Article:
Sen. Sessions Noncommittal on DOJ Position on Texas and North Carolina Voting Cases; Agrees to Enforce VRA Section 2

Written questions from Sen. Leahy and Sen. Sessions’ answer in connection with his nomination as AG:

21. You claim to be a champion of the Voting Rights Act because you voted for VRA’s reauthorization in 2006. But aside from this single vote, you have consistently criticized the VRA. You have called it an “intrusive piece of legislation” and have questioned its

constitutionality based on your belief that there is “relatively little present-day evidence” of voter discrimination. When the 2013 Shelby County decision struck down a central provision of the VRA, you argued that the decision was “good news…for the South” and observed that “Shelby County never had a history of denying the vote.”

a. Since the Shelby County decision, some individuals have argued that there is no need to restore the protections of Section 5 because the Justice Department can still use Section 2 to bring lawsuits against states and localities that are discriminating against voters. But at the same time, some of these same individuals have argued that Section 2 might also be unconstitutional. Do you believe that Section 2 of the Voting Rights Act is unconstitutional?

RESPONSE: First, the above question does not provide a full accounting of my statement, so I will complete it for the record. Over 30 years ago, I said that the VRA “is an intrusive piece of legislation, but I do not believe—and I have seen, and I am absolutely certain of this, that racial progress could not have been made in the South without the power of the federal courts and the federal Government.” When I testified before the Committee, I added that “[t]he Voting Rights Act passed in 1965 was one of the most important Acts to deal with racial difficulties that we face. And it changed the whole course of history, particularly in the South.” Second, and to your direct question, the Supreme Court has concluded that Section 2 is constitutional, and if I am so fortunate as to be confirmed, I will enforce this important section and others.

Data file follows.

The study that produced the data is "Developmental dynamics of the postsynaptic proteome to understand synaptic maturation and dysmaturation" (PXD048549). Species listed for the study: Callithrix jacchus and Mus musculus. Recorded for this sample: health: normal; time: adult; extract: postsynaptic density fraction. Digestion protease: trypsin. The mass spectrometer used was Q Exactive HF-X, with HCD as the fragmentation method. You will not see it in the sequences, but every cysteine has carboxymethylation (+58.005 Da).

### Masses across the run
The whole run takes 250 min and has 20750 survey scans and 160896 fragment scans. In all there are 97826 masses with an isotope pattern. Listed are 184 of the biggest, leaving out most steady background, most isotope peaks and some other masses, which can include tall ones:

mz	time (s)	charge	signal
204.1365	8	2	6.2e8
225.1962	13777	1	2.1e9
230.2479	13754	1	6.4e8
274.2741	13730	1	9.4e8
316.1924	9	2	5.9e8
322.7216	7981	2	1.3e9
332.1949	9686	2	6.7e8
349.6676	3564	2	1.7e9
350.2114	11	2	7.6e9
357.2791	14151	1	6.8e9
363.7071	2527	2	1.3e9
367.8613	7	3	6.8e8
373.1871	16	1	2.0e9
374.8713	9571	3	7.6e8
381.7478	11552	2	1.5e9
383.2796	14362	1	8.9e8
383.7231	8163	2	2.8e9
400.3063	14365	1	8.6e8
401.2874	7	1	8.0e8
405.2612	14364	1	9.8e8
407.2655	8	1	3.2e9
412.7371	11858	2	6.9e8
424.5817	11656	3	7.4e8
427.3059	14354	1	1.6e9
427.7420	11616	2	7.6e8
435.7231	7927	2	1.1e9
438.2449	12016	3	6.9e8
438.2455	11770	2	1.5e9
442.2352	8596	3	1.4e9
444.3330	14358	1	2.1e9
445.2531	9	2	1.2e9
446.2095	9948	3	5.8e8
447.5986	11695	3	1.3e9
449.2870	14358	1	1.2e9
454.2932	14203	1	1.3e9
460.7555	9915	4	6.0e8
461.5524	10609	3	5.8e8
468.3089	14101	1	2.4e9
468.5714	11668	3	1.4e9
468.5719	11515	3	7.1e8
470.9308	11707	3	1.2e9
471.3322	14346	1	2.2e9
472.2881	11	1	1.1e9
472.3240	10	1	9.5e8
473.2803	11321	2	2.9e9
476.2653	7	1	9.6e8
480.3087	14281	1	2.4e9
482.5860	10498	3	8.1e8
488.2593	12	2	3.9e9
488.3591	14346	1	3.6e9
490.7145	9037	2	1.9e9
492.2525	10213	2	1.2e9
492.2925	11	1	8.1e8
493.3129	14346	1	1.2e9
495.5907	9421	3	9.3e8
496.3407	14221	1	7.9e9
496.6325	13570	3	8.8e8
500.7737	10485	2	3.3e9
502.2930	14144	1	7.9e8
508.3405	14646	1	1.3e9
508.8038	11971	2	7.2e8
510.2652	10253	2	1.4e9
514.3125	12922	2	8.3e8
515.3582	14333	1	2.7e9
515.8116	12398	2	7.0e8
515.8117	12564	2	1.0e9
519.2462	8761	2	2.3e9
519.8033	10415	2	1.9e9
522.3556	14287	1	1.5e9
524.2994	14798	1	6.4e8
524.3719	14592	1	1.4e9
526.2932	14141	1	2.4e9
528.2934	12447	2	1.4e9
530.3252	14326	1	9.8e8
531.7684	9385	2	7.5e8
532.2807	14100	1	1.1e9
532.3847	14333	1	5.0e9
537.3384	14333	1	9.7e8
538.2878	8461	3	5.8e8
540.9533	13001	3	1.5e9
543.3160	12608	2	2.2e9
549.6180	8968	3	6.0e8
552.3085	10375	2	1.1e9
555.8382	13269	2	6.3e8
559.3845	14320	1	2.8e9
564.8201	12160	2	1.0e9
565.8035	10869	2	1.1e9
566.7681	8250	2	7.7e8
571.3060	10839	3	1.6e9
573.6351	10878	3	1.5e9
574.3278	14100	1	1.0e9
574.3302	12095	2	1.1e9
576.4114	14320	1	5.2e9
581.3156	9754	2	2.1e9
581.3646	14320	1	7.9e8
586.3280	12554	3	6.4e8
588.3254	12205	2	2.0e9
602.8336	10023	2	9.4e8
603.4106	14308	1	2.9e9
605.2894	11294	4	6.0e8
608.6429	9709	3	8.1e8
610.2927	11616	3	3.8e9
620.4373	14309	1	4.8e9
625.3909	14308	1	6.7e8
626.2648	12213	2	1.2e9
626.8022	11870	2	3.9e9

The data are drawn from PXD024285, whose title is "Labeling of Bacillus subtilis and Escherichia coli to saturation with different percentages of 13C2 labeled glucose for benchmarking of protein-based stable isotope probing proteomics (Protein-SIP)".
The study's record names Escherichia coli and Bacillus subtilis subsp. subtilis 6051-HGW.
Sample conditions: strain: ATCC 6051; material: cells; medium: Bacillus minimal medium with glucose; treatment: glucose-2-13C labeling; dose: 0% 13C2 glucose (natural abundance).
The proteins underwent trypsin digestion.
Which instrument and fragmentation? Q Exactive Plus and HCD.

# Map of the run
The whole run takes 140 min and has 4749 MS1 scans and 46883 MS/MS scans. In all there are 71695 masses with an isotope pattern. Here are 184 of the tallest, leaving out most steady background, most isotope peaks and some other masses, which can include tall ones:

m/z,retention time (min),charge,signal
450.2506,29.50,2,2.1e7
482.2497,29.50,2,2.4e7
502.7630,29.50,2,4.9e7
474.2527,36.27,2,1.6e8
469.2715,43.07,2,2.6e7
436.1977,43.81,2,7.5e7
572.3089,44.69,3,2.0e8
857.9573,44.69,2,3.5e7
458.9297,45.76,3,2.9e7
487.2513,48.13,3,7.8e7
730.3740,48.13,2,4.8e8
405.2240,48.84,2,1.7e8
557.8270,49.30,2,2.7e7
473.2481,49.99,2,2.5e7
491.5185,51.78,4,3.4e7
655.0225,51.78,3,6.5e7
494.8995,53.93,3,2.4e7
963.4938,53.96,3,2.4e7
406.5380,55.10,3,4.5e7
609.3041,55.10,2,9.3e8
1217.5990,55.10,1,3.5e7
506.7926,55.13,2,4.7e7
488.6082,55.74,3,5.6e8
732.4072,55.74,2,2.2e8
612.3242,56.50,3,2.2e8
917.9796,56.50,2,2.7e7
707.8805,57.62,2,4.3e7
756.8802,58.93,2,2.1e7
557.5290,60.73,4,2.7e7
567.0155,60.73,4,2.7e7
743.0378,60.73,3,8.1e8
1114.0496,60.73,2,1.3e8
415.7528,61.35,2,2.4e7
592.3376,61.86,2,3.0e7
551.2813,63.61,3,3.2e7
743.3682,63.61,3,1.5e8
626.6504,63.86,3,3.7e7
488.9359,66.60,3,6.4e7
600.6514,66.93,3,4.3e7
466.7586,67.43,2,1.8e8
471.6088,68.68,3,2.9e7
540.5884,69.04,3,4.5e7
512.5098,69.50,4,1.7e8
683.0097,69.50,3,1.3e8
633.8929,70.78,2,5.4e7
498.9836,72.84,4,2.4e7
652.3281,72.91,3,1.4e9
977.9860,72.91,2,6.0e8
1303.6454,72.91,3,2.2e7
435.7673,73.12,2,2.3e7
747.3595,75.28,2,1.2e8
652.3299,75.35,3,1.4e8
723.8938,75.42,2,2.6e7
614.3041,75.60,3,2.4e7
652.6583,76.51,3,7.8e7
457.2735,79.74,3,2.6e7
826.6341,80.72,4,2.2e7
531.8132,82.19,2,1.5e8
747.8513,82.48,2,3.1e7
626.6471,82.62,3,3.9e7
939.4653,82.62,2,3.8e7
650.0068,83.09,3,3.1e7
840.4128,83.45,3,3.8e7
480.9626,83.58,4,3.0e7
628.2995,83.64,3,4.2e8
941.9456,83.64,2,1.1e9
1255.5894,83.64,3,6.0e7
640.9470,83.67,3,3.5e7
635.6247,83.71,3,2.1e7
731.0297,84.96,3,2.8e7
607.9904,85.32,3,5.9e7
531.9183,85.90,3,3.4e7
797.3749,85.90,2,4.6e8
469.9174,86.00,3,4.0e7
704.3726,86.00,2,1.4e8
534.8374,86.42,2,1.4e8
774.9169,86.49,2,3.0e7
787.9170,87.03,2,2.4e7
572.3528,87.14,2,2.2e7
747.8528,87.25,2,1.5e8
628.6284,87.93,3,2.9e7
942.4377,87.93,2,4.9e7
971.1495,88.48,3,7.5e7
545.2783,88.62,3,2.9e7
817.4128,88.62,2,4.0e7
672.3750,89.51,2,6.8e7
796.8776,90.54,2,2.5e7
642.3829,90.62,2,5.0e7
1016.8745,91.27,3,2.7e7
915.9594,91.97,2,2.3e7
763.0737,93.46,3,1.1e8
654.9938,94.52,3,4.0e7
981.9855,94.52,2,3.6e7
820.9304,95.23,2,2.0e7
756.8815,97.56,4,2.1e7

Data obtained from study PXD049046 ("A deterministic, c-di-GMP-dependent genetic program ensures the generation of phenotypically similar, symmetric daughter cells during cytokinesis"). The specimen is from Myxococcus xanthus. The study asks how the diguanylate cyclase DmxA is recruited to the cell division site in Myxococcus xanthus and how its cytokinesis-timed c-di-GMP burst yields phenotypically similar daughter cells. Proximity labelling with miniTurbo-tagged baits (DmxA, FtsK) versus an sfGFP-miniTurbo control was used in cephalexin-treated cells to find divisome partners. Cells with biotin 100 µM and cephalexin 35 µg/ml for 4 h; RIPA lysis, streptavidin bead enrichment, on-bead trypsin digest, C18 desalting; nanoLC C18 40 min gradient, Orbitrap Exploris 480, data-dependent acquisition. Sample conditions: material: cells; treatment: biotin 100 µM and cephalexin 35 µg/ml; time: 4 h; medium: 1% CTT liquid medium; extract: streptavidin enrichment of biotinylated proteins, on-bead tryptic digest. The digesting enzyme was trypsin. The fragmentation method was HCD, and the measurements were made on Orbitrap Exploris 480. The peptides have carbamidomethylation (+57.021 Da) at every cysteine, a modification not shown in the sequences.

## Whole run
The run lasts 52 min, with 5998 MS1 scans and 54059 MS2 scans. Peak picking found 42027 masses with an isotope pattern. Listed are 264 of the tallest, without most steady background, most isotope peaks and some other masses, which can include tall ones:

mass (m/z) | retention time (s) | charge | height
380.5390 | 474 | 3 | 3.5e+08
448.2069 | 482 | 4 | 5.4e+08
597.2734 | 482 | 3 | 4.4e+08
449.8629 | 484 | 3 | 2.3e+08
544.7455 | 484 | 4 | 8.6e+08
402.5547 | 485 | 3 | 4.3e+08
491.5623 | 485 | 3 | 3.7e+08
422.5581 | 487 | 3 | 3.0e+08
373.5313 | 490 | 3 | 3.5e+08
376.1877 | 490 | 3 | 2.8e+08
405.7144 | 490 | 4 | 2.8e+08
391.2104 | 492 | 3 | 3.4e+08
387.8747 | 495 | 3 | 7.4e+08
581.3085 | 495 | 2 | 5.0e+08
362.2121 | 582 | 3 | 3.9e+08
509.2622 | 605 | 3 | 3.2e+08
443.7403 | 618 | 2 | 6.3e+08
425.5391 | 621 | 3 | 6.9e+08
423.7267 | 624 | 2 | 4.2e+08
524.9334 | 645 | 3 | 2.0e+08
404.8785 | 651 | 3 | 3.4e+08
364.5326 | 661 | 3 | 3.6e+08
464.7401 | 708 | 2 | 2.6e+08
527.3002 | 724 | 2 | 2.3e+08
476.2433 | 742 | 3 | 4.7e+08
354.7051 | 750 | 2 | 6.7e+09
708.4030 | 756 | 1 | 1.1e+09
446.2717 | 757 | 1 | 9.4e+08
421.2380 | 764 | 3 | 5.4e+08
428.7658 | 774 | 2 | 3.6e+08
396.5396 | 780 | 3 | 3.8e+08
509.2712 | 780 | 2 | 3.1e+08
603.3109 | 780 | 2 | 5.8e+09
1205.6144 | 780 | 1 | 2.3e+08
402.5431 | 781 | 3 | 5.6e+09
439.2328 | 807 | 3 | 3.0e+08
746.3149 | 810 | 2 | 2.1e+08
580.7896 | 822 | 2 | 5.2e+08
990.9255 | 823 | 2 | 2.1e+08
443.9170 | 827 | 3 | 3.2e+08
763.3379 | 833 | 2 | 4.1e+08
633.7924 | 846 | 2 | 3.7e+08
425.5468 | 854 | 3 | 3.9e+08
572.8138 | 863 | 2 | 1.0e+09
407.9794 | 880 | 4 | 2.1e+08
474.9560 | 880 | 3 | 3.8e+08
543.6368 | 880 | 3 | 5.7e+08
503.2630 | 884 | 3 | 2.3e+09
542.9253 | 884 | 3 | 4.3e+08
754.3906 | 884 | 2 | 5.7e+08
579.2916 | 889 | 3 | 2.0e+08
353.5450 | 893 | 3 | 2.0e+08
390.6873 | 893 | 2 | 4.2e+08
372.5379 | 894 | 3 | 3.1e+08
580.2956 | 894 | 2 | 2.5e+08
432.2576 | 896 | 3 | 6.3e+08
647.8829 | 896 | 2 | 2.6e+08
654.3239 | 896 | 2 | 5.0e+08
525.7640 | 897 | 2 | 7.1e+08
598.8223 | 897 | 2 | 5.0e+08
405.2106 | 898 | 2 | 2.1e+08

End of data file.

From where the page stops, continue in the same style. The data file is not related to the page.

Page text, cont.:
The current Justice Department is involved in several suits against states that have enacted severe voting restrictions that disproportionately harm minority voters. In two of these cases, courts of appeals found that voter ID laws in North Carolina and Texas were discriminatory and violated the VRA.

b. If you are confirmed, will the Justice Department maintain its current position in these cases – especially since federal appeals courts have found these voter ID laws to be discriminatory?

RESPONSE: Because this case involves pending litigation in which the Department is a party, it would be unwise for me to comment further. If I am fortunate enough to be confirmed as Attorney General, I will thoroughly review this case in conjunction with the expert and career attorneys in the Department of Justice to make a decision about how best to proceed.

In these answers to Sen. Durbin, Sen. Sessions expresses support for voter id laws:

RESPONSE: I am not familiar with this study. I would note, however, that the bipartisan Carter-Baker Commission report, “Building Confidence in U.S. Elections: Report of the Commission on Federal Election Reform,” found that “there is no doubt” that voter fraud occurs, that “a good ID system could deter, detect, or eliminate several potential avenues of fraud – such as multiple voting or voting by individuals using the identities of others or those who are deceased – and thus it can enhance confidence,” and that “most advanced democracies have fraud-proof voting or national ID cards, and their democracies remain strong.”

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